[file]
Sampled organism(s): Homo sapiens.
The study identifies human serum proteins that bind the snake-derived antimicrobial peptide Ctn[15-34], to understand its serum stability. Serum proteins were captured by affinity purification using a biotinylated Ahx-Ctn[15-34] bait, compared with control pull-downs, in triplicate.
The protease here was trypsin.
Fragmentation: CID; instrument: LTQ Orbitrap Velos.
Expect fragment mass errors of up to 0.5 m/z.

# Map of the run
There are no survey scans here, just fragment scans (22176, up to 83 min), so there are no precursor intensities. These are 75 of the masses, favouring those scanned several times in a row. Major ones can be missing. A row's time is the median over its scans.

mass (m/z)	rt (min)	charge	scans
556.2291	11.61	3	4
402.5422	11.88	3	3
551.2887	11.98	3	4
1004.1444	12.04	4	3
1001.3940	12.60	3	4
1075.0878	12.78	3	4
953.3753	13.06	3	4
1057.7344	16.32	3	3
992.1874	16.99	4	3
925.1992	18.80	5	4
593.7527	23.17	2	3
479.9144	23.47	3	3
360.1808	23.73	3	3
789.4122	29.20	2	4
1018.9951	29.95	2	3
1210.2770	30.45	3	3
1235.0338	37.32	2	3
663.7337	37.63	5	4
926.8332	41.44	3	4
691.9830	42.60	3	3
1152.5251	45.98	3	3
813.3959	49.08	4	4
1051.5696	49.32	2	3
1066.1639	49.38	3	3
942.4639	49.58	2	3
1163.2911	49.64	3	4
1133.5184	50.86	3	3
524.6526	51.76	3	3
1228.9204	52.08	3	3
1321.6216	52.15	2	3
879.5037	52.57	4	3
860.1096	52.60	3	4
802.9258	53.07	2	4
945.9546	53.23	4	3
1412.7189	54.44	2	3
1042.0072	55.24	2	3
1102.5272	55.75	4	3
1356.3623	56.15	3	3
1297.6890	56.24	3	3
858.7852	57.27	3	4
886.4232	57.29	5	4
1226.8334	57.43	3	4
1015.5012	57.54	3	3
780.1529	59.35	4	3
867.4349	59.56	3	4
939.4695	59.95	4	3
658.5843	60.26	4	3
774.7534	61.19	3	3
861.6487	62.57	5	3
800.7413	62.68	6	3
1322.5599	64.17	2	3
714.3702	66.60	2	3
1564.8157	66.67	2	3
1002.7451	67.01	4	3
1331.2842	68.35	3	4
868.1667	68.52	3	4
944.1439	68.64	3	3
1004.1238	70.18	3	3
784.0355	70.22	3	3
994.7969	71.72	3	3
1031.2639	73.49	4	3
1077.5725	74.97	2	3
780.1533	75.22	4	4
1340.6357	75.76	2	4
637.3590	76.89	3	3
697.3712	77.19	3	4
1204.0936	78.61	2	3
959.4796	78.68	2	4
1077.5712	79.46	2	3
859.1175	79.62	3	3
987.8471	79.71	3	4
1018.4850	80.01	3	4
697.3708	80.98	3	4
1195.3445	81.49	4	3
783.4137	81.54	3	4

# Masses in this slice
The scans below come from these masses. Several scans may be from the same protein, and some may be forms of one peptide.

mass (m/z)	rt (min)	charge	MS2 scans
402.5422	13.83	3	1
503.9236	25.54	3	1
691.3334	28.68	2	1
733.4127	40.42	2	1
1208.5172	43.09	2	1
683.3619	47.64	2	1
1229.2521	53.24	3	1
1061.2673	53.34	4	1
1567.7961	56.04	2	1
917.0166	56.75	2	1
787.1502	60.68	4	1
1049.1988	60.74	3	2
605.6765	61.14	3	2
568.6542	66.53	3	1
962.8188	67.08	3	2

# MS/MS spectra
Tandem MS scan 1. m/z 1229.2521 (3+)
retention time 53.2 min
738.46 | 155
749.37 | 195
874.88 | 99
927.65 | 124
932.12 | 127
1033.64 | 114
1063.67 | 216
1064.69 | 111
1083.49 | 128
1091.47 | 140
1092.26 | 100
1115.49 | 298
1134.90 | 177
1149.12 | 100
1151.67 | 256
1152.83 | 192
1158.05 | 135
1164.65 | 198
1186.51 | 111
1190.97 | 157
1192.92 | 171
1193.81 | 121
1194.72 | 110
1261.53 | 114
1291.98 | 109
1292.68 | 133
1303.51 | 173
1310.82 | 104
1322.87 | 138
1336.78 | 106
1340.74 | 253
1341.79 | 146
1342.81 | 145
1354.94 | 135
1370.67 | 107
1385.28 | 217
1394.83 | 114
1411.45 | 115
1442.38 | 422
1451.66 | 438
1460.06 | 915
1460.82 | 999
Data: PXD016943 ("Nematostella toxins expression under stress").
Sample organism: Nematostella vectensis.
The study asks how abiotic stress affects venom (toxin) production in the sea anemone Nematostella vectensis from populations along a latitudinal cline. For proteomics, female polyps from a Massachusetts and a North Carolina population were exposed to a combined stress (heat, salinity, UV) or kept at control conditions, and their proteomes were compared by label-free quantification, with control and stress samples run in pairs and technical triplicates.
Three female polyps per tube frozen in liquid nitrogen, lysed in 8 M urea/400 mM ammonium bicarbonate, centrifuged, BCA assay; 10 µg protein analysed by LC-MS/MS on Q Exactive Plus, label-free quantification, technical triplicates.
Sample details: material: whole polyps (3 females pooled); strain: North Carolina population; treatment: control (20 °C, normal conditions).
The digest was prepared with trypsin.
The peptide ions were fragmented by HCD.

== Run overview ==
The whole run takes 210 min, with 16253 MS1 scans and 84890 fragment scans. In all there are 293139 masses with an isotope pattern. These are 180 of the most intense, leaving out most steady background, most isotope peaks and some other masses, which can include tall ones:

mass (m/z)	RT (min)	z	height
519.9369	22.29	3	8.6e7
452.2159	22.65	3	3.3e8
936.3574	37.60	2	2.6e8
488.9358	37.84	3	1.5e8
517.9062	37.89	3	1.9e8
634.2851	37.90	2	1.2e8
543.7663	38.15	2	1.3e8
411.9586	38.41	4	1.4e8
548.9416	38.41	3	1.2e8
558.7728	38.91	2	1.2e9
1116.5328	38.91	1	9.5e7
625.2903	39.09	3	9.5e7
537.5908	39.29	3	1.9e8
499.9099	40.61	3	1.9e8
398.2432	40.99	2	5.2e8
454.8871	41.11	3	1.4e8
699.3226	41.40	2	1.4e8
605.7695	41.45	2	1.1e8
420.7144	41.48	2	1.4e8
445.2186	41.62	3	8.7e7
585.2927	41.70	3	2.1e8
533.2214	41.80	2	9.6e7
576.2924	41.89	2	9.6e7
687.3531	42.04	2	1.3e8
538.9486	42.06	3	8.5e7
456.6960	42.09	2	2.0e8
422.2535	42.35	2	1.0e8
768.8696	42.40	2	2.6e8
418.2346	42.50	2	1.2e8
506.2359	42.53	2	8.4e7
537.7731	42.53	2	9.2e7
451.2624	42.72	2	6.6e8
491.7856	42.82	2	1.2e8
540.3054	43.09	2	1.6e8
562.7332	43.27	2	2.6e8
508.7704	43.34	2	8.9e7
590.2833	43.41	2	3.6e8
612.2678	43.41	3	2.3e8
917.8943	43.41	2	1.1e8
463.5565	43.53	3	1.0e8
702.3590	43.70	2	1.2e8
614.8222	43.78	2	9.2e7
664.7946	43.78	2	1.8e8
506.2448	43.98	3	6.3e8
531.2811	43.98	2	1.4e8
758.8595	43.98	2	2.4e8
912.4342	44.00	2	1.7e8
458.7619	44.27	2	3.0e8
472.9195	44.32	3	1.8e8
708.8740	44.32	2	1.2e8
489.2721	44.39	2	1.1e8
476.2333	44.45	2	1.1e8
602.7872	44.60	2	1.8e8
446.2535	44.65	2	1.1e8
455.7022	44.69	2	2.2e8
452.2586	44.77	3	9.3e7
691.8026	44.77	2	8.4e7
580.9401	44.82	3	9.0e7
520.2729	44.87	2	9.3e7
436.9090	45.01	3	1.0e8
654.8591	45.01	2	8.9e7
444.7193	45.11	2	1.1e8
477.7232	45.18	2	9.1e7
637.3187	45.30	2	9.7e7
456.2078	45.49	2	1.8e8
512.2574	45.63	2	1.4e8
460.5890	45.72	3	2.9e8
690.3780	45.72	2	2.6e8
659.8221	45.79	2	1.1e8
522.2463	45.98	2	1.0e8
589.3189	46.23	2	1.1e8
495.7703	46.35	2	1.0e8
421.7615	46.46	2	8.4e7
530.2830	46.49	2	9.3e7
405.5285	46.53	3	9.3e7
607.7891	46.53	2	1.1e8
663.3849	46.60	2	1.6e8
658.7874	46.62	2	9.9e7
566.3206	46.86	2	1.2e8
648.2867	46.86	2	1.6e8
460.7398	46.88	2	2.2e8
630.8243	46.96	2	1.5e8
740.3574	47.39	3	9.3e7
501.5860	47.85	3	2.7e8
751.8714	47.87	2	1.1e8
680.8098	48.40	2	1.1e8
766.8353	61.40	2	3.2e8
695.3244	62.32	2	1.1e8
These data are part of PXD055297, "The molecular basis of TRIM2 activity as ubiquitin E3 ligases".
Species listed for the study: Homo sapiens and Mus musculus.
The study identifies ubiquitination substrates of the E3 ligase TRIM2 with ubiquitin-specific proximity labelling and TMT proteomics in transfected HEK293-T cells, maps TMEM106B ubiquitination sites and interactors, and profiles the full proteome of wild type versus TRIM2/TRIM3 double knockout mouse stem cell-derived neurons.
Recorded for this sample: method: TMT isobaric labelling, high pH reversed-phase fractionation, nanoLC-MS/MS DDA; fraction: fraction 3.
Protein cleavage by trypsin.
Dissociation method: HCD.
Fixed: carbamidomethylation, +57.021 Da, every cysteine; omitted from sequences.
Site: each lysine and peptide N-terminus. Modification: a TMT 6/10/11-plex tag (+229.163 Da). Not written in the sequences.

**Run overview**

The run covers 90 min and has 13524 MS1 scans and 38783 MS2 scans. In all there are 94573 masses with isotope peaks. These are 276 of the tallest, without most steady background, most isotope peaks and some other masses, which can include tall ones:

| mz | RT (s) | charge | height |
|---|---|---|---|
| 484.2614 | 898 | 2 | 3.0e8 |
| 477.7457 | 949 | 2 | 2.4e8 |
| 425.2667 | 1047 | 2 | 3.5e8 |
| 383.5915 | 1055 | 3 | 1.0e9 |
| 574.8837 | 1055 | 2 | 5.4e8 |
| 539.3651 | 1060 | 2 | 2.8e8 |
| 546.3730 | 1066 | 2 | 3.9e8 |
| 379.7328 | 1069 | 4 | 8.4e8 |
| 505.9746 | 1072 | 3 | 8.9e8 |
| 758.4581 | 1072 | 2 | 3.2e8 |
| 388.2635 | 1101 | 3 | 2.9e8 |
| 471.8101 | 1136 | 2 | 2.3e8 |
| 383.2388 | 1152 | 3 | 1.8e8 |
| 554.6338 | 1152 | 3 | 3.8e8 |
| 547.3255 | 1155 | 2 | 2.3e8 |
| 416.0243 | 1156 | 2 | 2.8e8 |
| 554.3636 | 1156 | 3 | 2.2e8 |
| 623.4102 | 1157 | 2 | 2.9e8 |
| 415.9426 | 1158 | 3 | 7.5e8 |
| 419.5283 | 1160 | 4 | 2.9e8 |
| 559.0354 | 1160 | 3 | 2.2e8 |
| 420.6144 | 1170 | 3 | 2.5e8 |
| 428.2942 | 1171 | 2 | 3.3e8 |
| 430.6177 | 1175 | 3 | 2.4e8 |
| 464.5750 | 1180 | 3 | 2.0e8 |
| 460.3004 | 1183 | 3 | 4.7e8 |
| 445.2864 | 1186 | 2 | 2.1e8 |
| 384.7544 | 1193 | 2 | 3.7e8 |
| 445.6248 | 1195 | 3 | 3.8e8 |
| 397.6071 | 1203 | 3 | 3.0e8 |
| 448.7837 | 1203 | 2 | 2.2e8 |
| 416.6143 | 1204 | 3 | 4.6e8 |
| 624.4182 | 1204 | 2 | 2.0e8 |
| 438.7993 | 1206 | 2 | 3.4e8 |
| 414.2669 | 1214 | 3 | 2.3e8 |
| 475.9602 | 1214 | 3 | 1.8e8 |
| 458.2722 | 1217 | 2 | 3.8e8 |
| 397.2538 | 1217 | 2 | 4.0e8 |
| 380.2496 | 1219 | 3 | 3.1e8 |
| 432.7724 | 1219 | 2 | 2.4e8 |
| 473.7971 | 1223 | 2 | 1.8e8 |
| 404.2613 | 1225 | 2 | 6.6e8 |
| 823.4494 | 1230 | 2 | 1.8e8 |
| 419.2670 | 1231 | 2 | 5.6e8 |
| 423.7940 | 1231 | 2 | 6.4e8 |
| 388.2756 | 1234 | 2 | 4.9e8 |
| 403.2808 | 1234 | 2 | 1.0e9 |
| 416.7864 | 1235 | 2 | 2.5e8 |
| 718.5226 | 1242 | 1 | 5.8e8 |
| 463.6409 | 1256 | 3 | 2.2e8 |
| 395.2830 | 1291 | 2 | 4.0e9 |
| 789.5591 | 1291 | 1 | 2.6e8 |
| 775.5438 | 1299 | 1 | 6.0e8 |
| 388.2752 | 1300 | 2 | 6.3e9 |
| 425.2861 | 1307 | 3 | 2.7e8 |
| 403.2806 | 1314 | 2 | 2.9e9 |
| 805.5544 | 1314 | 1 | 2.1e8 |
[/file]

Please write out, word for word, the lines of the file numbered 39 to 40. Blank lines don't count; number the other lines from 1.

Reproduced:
879.5037	52.57	4	3
860.1096	52.60	3	4